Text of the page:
At rally, court workers say buildings hurt their health

Councilwoman calls on state, city to find money for new courthouse

Metro

News from around the Baltimore region

June 09, 2005|By Justin Fenton | Justin Fenton,SUN STAFF

About 80 protesters - some wearing surgical masks and waving rubber rats - gathered outside the Clarence M. Mitchell Jr. Courthouse yesterday to protest foul odors, rodent infestation and other problems in the buildings housing the city Circuit Court.

Employees and union leaders, flanked by City Councilwoman Belinda Conaway and Del. Ruth M. Kirk, a Baltimore Democrat, demanded a new courthouse be built to replace the Mitchell courthouse and nearby Courthouse East. They complain that the buildings have caused skin rashes; eye, ear and sinus infections; asthma - even cancer.

"These employees are sick and tired of being sick," shouted Arthur "Pat" Kelly, president of the American Federation of State, County and Municipal Employees Local 3674, through a bullhorn. "We're asking the mayor to be kind and considerate and help these employees to work."

On Tuesday, city Health Commissioner Peter L. Beilenson conceded that the Mitchell courthouse, which is more than 100 years old, has "hygiene issues" and might be the cause of upper respiratory conditions and allergic reactions. But he said it is not the cause of serious health problems.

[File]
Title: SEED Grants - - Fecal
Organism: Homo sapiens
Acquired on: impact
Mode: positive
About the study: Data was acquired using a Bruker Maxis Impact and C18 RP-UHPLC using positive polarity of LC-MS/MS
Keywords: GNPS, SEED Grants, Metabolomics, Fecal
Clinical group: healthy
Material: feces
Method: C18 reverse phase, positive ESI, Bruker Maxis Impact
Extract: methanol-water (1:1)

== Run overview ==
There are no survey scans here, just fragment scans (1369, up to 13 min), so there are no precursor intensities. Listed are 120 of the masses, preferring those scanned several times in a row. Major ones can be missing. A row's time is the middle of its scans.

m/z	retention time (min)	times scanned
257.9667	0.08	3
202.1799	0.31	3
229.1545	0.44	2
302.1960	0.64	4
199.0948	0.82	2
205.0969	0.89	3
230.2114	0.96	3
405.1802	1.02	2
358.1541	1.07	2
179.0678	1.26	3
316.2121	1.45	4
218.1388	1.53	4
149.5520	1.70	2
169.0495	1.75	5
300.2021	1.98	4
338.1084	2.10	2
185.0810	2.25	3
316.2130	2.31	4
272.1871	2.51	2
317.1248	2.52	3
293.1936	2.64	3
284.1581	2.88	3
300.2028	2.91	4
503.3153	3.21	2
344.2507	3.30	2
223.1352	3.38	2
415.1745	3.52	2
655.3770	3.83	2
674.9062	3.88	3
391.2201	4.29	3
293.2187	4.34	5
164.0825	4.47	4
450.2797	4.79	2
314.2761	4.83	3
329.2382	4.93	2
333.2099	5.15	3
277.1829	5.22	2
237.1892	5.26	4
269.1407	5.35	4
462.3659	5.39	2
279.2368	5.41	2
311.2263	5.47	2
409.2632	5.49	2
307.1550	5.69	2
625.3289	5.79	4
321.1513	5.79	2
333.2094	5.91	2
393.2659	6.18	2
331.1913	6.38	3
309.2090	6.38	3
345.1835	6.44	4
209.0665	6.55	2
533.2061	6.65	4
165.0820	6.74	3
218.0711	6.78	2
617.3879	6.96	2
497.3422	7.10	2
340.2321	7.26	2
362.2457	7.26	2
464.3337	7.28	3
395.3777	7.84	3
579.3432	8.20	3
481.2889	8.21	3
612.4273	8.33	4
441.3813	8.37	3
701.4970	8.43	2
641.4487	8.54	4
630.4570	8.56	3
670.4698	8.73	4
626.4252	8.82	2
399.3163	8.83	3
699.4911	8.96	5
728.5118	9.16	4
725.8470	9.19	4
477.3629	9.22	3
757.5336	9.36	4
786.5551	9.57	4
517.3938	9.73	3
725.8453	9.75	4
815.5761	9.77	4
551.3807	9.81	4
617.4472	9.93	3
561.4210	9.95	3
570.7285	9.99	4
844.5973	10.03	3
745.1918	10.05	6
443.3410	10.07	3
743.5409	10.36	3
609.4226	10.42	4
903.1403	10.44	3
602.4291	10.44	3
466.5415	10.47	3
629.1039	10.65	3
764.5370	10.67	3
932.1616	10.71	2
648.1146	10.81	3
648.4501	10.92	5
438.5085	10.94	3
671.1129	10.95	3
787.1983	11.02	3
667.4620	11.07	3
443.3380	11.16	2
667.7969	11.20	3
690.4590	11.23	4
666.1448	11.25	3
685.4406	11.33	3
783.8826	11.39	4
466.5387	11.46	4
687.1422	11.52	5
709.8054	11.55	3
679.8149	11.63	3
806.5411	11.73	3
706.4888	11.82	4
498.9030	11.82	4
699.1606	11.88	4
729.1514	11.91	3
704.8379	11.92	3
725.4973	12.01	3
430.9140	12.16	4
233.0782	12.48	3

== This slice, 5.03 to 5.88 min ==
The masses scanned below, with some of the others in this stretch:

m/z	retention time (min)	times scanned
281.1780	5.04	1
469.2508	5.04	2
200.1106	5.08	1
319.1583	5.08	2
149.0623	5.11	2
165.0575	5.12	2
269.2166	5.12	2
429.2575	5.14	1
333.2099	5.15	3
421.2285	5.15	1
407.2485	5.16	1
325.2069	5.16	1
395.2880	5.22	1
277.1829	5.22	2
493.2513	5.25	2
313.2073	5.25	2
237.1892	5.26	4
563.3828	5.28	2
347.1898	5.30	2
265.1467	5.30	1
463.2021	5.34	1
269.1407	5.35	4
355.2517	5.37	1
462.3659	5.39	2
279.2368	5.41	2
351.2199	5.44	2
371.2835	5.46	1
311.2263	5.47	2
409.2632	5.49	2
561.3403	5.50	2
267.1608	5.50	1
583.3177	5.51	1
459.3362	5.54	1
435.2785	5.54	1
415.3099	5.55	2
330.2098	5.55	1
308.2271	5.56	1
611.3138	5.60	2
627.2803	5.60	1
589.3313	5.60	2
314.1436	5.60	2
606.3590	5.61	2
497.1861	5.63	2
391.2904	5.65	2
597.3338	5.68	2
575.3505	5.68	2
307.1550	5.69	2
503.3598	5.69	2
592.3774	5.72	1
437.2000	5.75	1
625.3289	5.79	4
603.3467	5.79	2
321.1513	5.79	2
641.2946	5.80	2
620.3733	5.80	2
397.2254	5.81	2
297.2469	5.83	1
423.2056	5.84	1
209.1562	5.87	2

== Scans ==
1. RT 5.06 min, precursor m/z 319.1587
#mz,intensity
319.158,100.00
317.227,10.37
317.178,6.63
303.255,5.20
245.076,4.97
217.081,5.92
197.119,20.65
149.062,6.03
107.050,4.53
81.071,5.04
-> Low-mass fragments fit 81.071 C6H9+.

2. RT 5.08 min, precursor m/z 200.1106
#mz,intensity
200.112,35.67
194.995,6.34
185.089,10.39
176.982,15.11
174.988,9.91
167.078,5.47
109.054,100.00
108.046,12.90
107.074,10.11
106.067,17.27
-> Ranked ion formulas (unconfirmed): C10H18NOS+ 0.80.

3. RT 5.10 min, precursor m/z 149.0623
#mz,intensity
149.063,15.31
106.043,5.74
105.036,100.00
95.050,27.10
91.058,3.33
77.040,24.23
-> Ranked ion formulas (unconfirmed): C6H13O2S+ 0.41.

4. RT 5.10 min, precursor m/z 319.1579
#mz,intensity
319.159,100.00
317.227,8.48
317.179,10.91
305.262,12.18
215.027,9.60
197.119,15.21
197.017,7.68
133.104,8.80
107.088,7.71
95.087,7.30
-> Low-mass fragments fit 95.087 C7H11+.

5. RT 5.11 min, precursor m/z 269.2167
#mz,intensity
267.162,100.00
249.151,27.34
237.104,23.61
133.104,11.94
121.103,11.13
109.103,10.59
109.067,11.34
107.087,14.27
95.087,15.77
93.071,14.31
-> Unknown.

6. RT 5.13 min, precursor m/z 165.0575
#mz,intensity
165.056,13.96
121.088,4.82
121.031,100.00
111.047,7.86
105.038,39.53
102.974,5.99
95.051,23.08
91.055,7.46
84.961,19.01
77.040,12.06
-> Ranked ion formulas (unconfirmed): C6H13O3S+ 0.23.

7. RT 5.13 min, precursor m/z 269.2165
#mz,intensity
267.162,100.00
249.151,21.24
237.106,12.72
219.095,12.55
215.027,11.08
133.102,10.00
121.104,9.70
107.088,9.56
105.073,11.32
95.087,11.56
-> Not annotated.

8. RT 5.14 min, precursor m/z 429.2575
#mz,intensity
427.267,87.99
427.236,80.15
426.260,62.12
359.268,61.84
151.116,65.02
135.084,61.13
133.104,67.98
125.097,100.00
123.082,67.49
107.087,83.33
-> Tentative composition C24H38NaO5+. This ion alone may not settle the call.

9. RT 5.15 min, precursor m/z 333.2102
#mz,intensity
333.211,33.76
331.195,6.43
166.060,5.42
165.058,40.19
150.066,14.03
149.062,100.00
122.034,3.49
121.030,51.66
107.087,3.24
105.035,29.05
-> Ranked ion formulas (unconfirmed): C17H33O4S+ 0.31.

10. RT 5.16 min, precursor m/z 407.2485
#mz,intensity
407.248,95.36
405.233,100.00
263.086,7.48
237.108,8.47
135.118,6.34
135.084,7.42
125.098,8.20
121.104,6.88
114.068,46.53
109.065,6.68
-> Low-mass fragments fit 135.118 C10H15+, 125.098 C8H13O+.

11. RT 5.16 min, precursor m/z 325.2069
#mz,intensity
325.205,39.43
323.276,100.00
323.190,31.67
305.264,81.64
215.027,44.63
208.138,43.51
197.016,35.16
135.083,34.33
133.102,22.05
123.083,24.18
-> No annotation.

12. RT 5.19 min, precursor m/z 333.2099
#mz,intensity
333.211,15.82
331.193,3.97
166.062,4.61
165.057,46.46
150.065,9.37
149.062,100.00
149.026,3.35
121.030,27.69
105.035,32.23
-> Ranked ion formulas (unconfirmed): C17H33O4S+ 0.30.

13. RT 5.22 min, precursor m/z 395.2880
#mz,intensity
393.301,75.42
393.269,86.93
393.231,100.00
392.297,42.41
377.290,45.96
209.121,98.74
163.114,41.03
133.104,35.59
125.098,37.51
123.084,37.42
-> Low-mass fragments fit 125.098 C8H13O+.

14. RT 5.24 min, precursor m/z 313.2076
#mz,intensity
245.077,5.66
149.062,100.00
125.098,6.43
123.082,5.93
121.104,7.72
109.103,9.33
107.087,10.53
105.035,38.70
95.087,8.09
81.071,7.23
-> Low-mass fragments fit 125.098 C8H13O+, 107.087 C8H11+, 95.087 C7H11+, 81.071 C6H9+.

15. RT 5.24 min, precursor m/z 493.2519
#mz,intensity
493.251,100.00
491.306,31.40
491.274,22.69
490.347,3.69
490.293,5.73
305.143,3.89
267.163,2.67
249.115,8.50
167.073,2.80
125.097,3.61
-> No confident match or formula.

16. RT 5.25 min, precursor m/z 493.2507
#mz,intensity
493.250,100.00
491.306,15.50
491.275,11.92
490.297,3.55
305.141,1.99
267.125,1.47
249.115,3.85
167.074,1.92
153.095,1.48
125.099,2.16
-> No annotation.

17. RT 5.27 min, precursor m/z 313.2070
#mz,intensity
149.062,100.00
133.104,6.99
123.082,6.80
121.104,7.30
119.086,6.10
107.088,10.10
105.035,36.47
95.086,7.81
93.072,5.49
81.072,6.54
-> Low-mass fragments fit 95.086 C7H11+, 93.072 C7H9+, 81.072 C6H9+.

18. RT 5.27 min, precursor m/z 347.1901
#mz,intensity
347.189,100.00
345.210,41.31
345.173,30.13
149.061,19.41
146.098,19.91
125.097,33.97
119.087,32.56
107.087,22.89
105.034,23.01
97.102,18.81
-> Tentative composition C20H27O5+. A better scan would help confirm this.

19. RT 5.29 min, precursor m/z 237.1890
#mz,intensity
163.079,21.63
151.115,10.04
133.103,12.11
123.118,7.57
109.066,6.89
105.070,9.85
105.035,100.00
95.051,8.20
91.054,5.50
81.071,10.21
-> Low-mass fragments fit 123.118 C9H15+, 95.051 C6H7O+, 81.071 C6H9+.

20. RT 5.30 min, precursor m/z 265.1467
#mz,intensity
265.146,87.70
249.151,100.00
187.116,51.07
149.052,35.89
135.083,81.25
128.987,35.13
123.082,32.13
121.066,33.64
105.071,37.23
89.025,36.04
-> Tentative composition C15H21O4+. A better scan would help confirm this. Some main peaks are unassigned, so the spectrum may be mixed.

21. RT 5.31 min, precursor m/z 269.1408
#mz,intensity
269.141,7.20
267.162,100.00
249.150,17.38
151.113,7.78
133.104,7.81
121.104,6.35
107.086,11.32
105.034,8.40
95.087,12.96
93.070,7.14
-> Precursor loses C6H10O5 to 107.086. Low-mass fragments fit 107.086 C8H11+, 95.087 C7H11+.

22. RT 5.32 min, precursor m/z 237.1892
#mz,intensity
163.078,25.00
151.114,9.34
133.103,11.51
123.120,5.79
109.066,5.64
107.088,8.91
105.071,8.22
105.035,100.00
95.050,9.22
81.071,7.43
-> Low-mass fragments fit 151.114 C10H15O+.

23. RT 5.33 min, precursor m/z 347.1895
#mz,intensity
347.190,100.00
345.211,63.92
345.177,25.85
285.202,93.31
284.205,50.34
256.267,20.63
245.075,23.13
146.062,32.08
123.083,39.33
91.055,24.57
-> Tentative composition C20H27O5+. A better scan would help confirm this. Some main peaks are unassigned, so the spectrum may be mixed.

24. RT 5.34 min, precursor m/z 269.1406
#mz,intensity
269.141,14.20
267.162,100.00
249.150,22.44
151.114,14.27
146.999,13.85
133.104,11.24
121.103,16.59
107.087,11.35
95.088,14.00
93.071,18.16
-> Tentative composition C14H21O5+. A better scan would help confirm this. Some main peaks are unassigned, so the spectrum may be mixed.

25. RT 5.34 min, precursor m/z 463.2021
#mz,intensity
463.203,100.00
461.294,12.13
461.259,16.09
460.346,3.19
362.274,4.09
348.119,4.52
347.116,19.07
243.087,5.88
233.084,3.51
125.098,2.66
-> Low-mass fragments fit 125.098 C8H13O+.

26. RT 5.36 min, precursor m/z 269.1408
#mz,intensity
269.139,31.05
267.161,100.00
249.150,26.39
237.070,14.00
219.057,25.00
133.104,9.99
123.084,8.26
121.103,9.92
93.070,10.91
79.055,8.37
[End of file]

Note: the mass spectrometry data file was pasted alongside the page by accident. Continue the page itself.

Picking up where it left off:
"There was nothing obvious causing serious issues," Beilenson said, echoing the findings of a 2002 report.

In summer 2001, employees protested and threatened to take legal action because of alleged health problems they blamed on conditions in the Mitchell courthouse. Soon after the protest, officials began to monitor air quality, clean dirty vents and remove rodent feces and trash.

But employees say that most of those initiatives have fallen by the wayside.

In April, the concerns resurfaced when a foul odor permeated some of the building's courtrooms and hallways. City officials said it was caused by potato chip and soda stains beneath a vending machine and odors drawn from a sanitary ventilation pipe. Yesterday, J. Keith Scroggins, head of the city's Bureau of General Services, said both problems had been promptly fixed.

Conaway, whose father works in Courthouse East as the Circuit Court clerk, called on the state and city to work together to find the money to build a new, state-of-the-art courthouse. She said she will raise the issue again at next week's City Council meeting.

The feasibility of such a project, however, remains a long shot to many officials. Public works spokesman Kurt Kocher said studies have shown the project would cost $500 million or more.

Susan J. Schuder, chief of safety in the city's Department of Human Resources, appeared at Courthouse East a few hours after the protest to conduct a scheduled walk-through with Conaway and union leaders. She objected to a Sun reporter accompanying the group, and left before the walk-through took place.

Several other city employees toured the building without Schuder. Courthouse workers were quick to show them problems. Case management clerk Tershia Upshur said she had to cover her coffee cup so black "soot" from a nearby vent would not accumulate in it.

Blaine Lipski, the city's chief of building maintenance, told the workers that the building can be cleaned and other problems addressed.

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